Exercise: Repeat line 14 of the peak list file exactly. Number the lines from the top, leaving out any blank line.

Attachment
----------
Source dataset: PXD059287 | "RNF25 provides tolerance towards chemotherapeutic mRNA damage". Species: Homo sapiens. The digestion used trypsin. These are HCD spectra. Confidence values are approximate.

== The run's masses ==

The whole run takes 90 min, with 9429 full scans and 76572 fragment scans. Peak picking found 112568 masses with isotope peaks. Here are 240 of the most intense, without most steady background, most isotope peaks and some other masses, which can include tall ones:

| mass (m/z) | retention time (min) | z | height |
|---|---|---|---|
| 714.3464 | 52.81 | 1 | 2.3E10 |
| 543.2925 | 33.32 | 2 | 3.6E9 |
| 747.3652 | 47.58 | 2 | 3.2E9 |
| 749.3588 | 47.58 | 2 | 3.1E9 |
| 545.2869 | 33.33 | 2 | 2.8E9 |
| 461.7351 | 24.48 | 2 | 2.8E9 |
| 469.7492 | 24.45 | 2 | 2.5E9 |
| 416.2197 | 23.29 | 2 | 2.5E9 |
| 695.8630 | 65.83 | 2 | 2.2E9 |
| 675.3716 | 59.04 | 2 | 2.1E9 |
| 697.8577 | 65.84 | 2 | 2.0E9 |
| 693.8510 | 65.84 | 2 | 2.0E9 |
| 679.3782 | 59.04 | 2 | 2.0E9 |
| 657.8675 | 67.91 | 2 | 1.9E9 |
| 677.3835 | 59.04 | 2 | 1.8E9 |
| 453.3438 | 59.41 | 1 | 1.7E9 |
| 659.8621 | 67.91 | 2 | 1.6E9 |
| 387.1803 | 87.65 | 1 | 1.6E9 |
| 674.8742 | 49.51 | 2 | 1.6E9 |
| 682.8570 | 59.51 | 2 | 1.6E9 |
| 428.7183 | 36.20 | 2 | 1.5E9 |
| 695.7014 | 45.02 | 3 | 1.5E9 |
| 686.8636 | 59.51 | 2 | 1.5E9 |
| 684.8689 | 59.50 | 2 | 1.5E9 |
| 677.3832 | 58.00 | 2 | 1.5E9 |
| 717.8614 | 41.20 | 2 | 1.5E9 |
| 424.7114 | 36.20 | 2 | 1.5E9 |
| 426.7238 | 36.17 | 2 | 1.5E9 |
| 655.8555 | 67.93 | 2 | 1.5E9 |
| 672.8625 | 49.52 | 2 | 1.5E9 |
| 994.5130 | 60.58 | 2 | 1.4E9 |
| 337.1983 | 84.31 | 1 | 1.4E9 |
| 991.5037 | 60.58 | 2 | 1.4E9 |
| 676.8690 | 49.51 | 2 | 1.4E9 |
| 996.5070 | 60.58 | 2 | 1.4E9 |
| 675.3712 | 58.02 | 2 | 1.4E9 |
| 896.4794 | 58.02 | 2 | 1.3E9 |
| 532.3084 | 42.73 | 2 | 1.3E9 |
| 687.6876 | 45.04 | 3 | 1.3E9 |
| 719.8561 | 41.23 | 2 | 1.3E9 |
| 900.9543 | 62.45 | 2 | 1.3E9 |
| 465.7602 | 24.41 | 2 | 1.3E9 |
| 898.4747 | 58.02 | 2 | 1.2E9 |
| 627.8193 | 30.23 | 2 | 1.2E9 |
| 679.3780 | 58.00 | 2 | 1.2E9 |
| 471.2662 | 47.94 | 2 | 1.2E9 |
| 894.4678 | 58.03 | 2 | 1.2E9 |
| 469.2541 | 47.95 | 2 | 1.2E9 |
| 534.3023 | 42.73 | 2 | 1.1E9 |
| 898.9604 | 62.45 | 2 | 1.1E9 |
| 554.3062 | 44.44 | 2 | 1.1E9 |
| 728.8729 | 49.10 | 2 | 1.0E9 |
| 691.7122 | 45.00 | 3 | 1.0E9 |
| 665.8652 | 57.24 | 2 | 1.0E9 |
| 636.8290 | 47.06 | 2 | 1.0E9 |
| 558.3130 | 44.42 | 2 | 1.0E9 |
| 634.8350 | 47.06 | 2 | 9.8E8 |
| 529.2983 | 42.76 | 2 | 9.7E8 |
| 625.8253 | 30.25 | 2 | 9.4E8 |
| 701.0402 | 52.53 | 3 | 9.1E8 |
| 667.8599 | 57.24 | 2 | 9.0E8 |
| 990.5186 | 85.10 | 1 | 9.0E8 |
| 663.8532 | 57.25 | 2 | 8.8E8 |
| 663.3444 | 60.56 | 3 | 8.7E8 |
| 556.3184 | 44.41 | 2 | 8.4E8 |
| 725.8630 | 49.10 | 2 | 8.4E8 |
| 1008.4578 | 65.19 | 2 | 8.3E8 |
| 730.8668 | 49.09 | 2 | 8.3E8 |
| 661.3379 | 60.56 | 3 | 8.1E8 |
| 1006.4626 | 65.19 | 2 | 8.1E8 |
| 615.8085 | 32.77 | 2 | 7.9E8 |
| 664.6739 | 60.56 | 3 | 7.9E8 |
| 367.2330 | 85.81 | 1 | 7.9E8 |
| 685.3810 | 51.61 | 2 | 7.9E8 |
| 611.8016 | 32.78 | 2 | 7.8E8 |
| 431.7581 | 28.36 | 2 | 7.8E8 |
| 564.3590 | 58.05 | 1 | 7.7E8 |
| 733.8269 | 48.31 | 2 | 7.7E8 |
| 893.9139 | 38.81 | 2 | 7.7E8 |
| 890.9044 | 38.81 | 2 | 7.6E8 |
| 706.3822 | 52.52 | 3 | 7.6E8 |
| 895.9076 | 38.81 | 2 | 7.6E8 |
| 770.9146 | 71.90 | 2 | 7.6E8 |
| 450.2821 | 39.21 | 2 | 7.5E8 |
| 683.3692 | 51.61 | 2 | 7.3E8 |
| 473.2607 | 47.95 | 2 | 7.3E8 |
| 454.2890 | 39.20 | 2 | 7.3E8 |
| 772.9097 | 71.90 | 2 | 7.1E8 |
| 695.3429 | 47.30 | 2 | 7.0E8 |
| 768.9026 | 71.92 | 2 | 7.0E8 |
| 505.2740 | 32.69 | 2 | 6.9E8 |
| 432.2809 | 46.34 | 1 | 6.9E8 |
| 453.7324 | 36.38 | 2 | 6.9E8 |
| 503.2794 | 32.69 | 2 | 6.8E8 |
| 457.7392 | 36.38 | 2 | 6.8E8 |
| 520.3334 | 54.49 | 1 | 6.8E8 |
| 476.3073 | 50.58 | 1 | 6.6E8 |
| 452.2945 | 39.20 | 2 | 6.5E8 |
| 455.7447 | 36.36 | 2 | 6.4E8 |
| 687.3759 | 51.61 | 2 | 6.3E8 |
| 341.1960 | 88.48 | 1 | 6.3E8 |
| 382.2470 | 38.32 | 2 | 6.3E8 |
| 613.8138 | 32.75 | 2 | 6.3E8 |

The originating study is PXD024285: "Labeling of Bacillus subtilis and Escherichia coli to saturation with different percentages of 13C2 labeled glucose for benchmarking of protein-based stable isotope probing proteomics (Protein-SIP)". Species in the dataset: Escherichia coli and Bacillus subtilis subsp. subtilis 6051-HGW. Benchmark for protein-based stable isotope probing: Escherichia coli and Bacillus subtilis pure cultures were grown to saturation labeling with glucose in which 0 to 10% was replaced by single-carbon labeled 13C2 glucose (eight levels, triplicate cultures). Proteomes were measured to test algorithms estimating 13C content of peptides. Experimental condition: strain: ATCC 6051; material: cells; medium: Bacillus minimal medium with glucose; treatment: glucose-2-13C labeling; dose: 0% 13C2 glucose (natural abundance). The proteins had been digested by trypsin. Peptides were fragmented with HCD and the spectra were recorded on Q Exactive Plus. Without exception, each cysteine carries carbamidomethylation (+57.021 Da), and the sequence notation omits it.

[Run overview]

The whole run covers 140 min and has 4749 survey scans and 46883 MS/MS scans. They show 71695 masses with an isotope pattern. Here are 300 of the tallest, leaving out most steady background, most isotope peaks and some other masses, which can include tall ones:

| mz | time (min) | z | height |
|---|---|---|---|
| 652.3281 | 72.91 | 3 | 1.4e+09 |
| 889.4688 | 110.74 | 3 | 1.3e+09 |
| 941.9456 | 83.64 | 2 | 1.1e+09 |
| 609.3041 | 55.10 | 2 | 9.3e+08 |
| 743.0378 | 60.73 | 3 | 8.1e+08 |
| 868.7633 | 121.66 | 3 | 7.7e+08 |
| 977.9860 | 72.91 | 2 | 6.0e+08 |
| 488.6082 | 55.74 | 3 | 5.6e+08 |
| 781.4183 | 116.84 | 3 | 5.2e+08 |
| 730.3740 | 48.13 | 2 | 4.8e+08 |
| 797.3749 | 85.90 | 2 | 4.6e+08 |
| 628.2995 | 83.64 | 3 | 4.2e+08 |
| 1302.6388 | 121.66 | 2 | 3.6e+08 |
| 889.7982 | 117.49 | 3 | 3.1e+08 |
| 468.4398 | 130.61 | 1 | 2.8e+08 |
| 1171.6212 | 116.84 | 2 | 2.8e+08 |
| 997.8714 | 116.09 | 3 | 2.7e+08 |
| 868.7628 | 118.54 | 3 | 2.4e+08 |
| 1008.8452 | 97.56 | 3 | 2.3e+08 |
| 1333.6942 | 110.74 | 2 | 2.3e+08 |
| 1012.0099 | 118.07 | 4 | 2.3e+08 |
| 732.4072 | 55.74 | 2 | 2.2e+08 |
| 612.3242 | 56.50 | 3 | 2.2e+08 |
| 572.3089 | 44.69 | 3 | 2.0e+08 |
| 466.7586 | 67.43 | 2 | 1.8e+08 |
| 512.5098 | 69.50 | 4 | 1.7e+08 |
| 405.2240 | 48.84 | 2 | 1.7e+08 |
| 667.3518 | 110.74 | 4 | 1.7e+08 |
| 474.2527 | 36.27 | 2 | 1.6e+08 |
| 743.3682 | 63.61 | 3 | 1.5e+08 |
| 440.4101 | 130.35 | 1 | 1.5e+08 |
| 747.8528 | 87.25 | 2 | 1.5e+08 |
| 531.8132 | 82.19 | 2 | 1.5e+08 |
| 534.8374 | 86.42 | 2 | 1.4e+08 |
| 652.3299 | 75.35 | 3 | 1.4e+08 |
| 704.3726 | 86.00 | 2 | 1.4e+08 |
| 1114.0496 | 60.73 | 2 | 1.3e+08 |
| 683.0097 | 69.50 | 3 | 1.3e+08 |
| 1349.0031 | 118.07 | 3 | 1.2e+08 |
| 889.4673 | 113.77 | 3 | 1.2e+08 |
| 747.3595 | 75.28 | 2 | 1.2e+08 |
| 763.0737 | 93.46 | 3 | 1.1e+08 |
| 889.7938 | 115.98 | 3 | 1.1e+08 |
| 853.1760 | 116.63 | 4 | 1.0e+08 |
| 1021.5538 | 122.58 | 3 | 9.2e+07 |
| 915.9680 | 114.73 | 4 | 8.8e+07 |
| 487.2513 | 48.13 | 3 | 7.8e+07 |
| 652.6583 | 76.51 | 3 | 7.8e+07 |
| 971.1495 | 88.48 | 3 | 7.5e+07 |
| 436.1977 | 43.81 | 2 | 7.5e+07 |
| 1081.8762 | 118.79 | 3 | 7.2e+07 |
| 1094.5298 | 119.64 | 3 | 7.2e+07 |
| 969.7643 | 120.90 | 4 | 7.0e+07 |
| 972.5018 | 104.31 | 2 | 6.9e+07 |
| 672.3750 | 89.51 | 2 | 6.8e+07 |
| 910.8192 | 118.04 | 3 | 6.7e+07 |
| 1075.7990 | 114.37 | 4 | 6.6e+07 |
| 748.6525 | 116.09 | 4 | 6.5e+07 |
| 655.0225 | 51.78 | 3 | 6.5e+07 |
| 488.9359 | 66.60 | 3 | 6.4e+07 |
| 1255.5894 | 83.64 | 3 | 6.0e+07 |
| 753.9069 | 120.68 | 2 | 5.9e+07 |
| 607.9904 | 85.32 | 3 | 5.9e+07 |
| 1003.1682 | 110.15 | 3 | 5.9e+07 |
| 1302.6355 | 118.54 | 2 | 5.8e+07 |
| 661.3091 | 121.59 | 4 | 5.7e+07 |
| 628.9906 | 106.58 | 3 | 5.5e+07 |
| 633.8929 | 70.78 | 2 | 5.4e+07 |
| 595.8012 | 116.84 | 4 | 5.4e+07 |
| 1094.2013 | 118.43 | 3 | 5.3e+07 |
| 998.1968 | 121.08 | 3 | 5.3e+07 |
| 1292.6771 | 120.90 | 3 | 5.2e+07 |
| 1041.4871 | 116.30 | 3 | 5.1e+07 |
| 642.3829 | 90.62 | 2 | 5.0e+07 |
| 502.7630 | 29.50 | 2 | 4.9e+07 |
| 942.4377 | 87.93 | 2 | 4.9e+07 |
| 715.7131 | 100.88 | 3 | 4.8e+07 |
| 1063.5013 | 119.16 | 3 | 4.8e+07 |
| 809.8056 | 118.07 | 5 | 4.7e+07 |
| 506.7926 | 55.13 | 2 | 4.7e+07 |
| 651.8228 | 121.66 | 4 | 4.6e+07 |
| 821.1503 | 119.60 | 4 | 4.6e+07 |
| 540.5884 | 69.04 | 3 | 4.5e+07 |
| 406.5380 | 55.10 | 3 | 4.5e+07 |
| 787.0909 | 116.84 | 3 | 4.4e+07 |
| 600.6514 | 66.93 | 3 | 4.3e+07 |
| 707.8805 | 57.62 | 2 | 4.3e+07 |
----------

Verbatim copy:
| 695.8630 | 65.83 | 2 | 2.2E9 |